- Wertheimer, A. M., Bakke, A., & Rosen, H. R. (2004). Direct enumeration and functional assessment of circulating dendritic cells in patients with liver disease. Hepatology (Baltimore, Md.), 40(2), 335-45.More infoChronic liver disease has been shown to be associated with diminished humoral and cellular immune function. Although antigen-presenting cells (APC) that initiate immune responses include various cells (B cells, endothelial cells, macrophages, etc.), the dendritic cell (DC) is a professional APC that activates naive T cells most efficiently. To examine the frequency and function of DCs in chronic liver disease, we studied circulating DCs from a cohort of 112 subjects (23 normal subjects, 29 subjects who had spontaneously recovered from hepatitis C virus [HCV] infection, 30 chronically infected HCV patients, and 30 patients with liver disease unrelated to HCV infection). Our analyses revealed significant reduction in both circulating myeloid (mDC) and plasmacytoid dendritic cells (pDC) in patients with liver disease. In contrast, examination of subjects with spontaneously resolved HCV infection revealed no significant difference in either circulating mDCs or pDCs. We found an inverse correlation with serum alanine aminotransferase (ALT) levels and both mDCs and pDCs frequency. In a subset of patients for whom intrahepatic cells were available, paired analysis revealed enrichment for DCs within the intrahepatic compartment. Interferon alfa (IFN-alpha) production in response to influenza A and poly (I:C) correlated with the frequency of circulating DCs, although IFN-alpha production was comparable on a per-DC basis in patients with liver disease. In conclusion, patients with liver disease exhibit a reduction in circulating DCs. Considering that DCs are essential for initiation and regulation of innate and adaptive immunity, these findings have implications for both viral persistence and liver disease.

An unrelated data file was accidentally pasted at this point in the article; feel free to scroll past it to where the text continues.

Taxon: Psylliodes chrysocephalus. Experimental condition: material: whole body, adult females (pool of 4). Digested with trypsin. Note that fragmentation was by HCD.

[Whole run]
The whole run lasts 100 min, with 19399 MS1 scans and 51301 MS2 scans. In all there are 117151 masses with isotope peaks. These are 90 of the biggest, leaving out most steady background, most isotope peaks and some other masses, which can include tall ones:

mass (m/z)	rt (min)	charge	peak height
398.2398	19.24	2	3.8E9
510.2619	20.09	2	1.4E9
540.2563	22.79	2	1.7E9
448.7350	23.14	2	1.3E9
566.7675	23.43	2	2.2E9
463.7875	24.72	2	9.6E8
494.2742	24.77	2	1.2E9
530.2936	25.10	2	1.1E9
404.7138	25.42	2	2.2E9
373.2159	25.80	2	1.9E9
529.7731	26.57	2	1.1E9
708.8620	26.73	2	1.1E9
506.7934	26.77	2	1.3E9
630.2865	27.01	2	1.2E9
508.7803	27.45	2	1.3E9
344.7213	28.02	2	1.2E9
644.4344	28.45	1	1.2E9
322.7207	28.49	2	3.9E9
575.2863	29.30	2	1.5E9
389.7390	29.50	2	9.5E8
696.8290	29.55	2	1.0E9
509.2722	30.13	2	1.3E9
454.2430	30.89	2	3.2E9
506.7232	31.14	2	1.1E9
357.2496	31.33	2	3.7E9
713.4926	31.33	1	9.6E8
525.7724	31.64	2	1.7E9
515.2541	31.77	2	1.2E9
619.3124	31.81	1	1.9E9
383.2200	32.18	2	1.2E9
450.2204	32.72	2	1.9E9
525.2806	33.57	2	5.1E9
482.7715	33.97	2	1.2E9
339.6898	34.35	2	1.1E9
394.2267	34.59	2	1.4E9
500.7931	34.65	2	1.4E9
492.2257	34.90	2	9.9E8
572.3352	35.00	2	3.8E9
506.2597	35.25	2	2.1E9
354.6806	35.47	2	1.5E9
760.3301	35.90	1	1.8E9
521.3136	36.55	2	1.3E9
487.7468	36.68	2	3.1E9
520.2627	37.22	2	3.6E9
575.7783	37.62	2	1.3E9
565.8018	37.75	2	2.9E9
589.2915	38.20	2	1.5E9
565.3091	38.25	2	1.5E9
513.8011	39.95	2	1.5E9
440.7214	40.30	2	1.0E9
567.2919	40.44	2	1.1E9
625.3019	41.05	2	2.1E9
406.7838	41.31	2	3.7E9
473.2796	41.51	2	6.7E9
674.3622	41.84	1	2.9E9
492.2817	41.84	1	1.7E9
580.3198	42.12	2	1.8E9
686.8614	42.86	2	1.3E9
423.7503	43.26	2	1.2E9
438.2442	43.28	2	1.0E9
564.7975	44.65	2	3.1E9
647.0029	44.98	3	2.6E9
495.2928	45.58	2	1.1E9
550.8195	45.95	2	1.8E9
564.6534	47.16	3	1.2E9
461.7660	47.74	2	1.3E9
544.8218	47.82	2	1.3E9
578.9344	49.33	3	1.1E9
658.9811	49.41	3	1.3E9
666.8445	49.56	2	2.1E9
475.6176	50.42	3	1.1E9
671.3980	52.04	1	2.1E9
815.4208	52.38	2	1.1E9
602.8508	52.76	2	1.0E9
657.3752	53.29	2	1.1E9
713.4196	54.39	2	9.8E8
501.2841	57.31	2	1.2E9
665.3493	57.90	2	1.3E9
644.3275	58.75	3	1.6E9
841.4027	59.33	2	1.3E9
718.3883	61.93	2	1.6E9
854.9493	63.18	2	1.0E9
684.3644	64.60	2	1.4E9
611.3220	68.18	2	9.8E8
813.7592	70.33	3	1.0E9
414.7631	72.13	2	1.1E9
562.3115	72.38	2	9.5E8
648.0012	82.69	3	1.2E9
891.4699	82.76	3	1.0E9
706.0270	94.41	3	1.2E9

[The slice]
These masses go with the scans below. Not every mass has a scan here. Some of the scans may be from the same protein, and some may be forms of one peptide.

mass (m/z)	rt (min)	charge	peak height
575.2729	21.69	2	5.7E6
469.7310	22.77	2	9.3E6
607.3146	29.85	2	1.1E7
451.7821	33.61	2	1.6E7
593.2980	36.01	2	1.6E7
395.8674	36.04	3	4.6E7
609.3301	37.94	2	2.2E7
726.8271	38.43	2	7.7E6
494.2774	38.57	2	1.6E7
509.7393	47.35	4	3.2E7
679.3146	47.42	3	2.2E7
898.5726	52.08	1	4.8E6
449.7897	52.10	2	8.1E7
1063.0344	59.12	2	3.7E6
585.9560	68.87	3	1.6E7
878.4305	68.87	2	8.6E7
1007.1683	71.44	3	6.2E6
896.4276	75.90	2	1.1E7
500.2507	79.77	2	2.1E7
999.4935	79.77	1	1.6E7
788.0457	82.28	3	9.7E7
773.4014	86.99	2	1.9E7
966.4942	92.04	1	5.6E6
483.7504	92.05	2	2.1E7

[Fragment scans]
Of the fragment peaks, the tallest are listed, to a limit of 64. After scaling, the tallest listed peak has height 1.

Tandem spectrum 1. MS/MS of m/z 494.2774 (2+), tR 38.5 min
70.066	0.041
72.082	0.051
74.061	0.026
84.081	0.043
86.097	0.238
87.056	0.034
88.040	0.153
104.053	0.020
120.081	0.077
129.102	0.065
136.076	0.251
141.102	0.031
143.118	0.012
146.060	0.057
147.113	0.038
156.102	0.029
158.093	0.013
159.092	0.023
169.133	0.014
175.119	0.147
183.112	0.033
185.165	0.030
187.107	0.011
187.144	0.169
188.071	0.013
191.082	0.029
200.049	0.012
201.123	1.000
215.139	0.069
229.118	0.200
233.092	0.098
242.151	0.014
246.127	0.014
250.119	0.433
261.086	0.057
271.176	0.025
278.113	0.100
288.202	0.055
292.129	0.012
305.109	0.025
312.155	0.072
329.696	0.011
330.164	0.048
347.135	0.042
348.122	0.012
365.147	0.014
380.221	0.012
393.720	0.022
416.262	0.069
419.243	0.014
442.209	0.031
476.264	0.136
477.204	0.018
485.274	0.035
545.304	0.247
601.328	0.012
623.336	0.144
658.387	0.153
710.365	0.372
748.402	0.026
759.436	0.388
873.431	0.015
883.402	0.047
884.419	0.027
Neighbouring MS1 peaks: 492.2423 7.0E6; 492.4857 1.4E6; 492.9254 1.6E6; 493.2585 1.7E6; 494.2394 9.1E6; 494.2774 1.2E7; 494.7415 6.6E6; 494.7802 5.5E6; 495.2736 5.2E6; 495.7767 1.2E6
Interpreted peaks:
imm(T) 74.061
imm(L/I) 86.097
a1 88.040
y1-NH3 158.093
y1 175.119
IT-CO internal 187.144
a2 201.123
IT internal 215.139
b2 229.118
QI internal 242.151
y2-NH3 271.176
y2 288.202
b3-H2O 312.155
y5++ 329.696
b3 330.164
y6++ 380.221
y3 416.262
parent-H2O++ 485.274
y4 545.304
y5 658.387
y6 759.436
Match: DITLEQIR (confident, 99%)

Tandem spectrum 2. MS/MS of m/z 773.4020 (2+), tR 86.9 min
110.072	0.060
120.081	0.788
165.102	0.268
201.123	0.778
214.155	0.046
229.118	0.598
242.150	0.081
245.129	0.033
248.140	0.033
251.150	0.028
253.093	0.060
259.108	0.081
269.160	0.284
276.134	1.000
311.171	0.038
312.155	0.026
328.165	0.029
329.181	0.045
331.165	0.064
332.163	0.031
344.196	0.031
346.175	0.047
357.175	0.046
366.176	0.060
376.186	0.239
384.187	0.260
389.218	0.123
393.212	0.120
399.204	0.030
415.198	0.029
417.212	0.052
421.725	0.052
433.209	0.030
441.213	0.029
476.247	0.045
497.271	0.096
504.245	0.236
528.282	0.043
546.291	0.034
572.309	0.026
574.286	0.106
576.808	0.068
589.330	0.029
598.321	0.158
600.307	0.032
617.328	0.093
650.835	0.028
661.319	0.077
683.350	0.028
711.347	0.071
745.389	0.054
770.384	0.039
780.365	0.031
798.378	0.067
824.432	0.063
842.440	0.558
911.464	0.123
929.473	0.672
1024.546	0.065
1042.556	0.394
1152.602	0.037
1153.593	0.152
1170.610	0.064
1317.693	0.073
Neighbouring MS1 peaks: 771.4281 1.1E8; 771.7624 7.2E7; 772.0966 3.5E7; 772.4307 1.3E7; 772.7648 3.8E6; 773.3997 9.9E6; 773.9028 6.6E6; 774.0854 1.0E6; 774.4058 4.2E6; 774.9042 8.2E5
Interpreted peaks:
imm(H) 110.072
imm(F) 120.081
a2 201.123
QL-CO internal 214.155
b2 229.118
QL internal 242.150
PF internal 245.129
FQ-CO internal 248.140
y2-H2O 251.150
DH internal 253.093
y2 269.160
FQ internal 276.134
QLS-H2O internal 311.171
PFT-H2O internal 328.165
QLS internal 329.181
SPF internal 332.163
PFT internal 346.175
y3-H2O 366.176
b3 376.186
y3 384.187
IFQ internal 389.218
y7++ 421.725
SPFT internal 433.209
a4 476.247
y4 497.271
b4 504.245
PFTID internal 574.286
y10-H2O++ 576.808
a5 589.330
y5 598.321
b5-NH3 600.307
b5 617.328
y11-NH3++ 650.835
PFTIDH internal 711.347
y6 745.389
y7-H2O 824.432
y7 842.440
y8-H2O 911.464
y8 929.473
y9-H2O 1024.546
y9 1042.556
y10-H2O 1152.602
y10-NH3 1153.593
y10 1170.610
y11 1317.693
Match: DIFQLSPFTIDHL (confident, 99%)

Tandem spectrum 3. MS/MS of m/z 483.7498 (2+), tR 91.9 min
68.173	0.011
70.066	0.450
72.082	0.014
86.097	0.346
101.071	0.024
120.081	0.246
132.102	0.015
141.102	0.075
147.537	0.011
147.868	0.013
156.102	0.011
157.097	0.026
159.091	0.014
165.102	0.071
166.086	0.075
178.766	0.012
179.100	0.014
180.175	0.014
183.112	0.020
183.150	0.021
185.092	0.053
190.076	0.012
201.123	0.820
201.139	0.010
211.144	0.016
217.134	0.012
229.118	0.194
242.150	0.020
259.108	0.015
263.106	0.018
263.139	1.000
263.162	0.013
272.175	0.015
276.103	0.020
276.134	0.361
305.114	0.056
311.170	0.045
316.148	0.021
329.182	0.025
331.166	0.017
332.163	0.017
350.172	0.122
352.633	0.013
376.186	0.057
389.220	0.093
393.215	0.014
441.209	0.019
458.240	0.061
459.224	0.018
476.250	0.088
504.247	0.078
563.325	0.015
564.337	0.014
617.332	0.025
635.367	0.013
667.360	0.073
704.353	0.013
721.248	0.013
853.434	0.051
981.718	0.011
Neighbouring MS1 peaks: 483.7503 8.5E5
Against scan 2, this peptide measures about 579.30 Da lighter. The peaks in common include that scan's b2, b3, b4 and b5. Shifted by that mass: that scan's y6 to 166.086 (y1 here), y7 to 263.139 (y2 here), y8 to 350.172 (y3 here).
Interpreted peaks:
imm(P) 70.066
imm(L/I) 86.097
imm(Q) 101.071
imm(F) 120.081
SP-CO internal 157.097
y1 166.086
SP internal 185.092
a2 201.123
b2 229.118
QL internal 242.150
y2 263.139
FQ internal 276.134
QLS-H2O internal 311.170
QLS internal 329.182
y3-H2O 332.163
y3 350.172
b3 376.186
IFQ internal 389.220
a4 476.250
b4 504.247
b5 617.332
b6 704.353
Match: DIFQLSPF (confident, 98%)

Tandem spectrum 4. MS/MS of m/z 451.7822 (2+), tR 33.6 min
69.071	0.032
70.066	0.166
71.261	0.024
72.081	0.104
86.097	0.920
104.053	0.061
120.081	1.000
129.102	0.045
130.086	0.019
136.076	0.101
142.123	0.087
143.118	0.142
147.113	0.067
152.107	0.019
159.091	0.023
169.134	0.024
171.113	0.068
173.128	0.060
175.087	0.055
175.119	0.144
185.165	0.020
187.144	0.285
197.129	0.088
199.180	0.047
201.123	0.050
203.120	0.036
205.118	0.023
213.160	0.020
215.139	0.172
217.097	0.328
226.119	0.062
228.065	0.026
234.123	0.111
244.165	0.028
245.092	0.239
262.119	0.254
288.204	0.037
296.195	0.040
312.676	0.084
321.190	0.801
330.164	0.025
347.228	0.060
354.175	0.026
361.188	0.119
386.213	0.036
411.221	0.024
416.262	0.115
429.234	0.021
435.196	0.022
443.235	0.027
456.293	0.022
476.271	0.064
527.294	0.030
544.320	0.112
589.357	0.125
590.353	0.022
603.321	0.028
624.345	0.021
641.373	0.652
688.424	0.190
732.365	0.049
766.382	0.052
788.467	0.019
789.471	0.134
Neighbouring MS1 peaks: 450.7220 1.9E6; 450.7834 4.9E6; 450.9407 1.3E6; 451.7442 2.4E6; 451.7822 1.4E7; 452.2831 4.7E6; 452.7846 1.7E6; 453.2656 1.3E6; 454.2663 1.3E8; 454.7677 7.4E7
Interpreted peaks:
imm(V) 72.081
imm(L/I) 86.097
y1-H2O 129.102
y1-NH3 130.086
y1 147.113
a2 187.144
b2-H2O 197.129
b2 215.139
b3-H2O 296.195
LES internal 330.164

- Di Lorenzo, M., Stork, M., Tolmasky, M. E., Actis, L. A., Farrell, D., Welch, T. J., Crosa, L. M., Wertheimer, A. M., Chen, Q., Salinas, P., Waldbeser, L., & Crosa, J. H. (2003). Complete sequence of virulence plasmid pJM1 from the marine fish pathogen Vibrio anguillarum strain 775. Journal of bacteriology, 185(19), 5822-30.More infoThe virulence plasmid pJM1 enables the fish pathogen Vibrio anguillarum, a gram-negative polarly flagellated comma-shaped rod bacterium, to cause a highly fatal hemorrhagic septicemic disease in salmonids and other fishes, leading to epizootics throughout the world. The pJM1 plasmid 65,009-nucleotide sequence, with an overall G+C content of 42.6%, revealed genes and open reading frames (ORFs) encoding iron transporters, nonribosomal peptide enzymes, and other proteins essential for the biosynthesis of the siderophore anguibactin. Of the 59 ORFs, approximately 32% were related to iron metabolic functions. The plasmid pJM1 confers on V. anguillarum the ability to take up ferric iron as a complex with anguibactin from a medium in which iron is chelated by transferrin, ethylenediamine-di(o-hydroxyphenyl-acetic acid), or other iron-chelating compounds. The fatDCBA-angRT operon as well as other downstream biosynthetic genes is bracketed by the homologous ISV-A1 and ISV-A2 insertion sequences. Other clusters on the plasmid also show an insertion element-flanked organization, including ORFs homologous to genes involved in the biosynthesis of 2,3-dihydroxybenzoic acid. Homologues of replication and partition genes are also identified on pJM1 adjacent to this region. ORFs with no known function represent approximately 30% of the pJM1 sequence. The insertion sequence elements in the composite transposon-like structures, corroborated by the G+C content of the pJM1 sequence, suggest a modular composition of plasmid pJM1, biased towards acquisition of modules containing genes related to iron metabolic functions. We also show that there is considerable microheterogeneity in pJM1-like plasmids from virulent strains of V. anguillarum isolated from different geographical sources.
- Wertheimer, A. M., Tolmasky, M. E., Actis, L. A., & Crosa, J. H. (1994). Structural and functional analyses of mutant Fur proteins with impaired regulatory function. Journal of bacteriology, 176(16), 5116-22.More infoVibrio anguillarum Fur mutants, 775met9 and 775met11, were characterized. V. anguillarum 775met9 had a change of D to G at position 104 located in the carboxy terminus resulting in impaired Fur activity. Computer analysis predicts perturbation of an alpha-helix in the carboxy terminus which may interfere with Fur protein conformation. Strain 775met11 had a change in the start codon resulting in no protein synthesis. The mutants are unstable, and reversion to the wild type occurs frequently.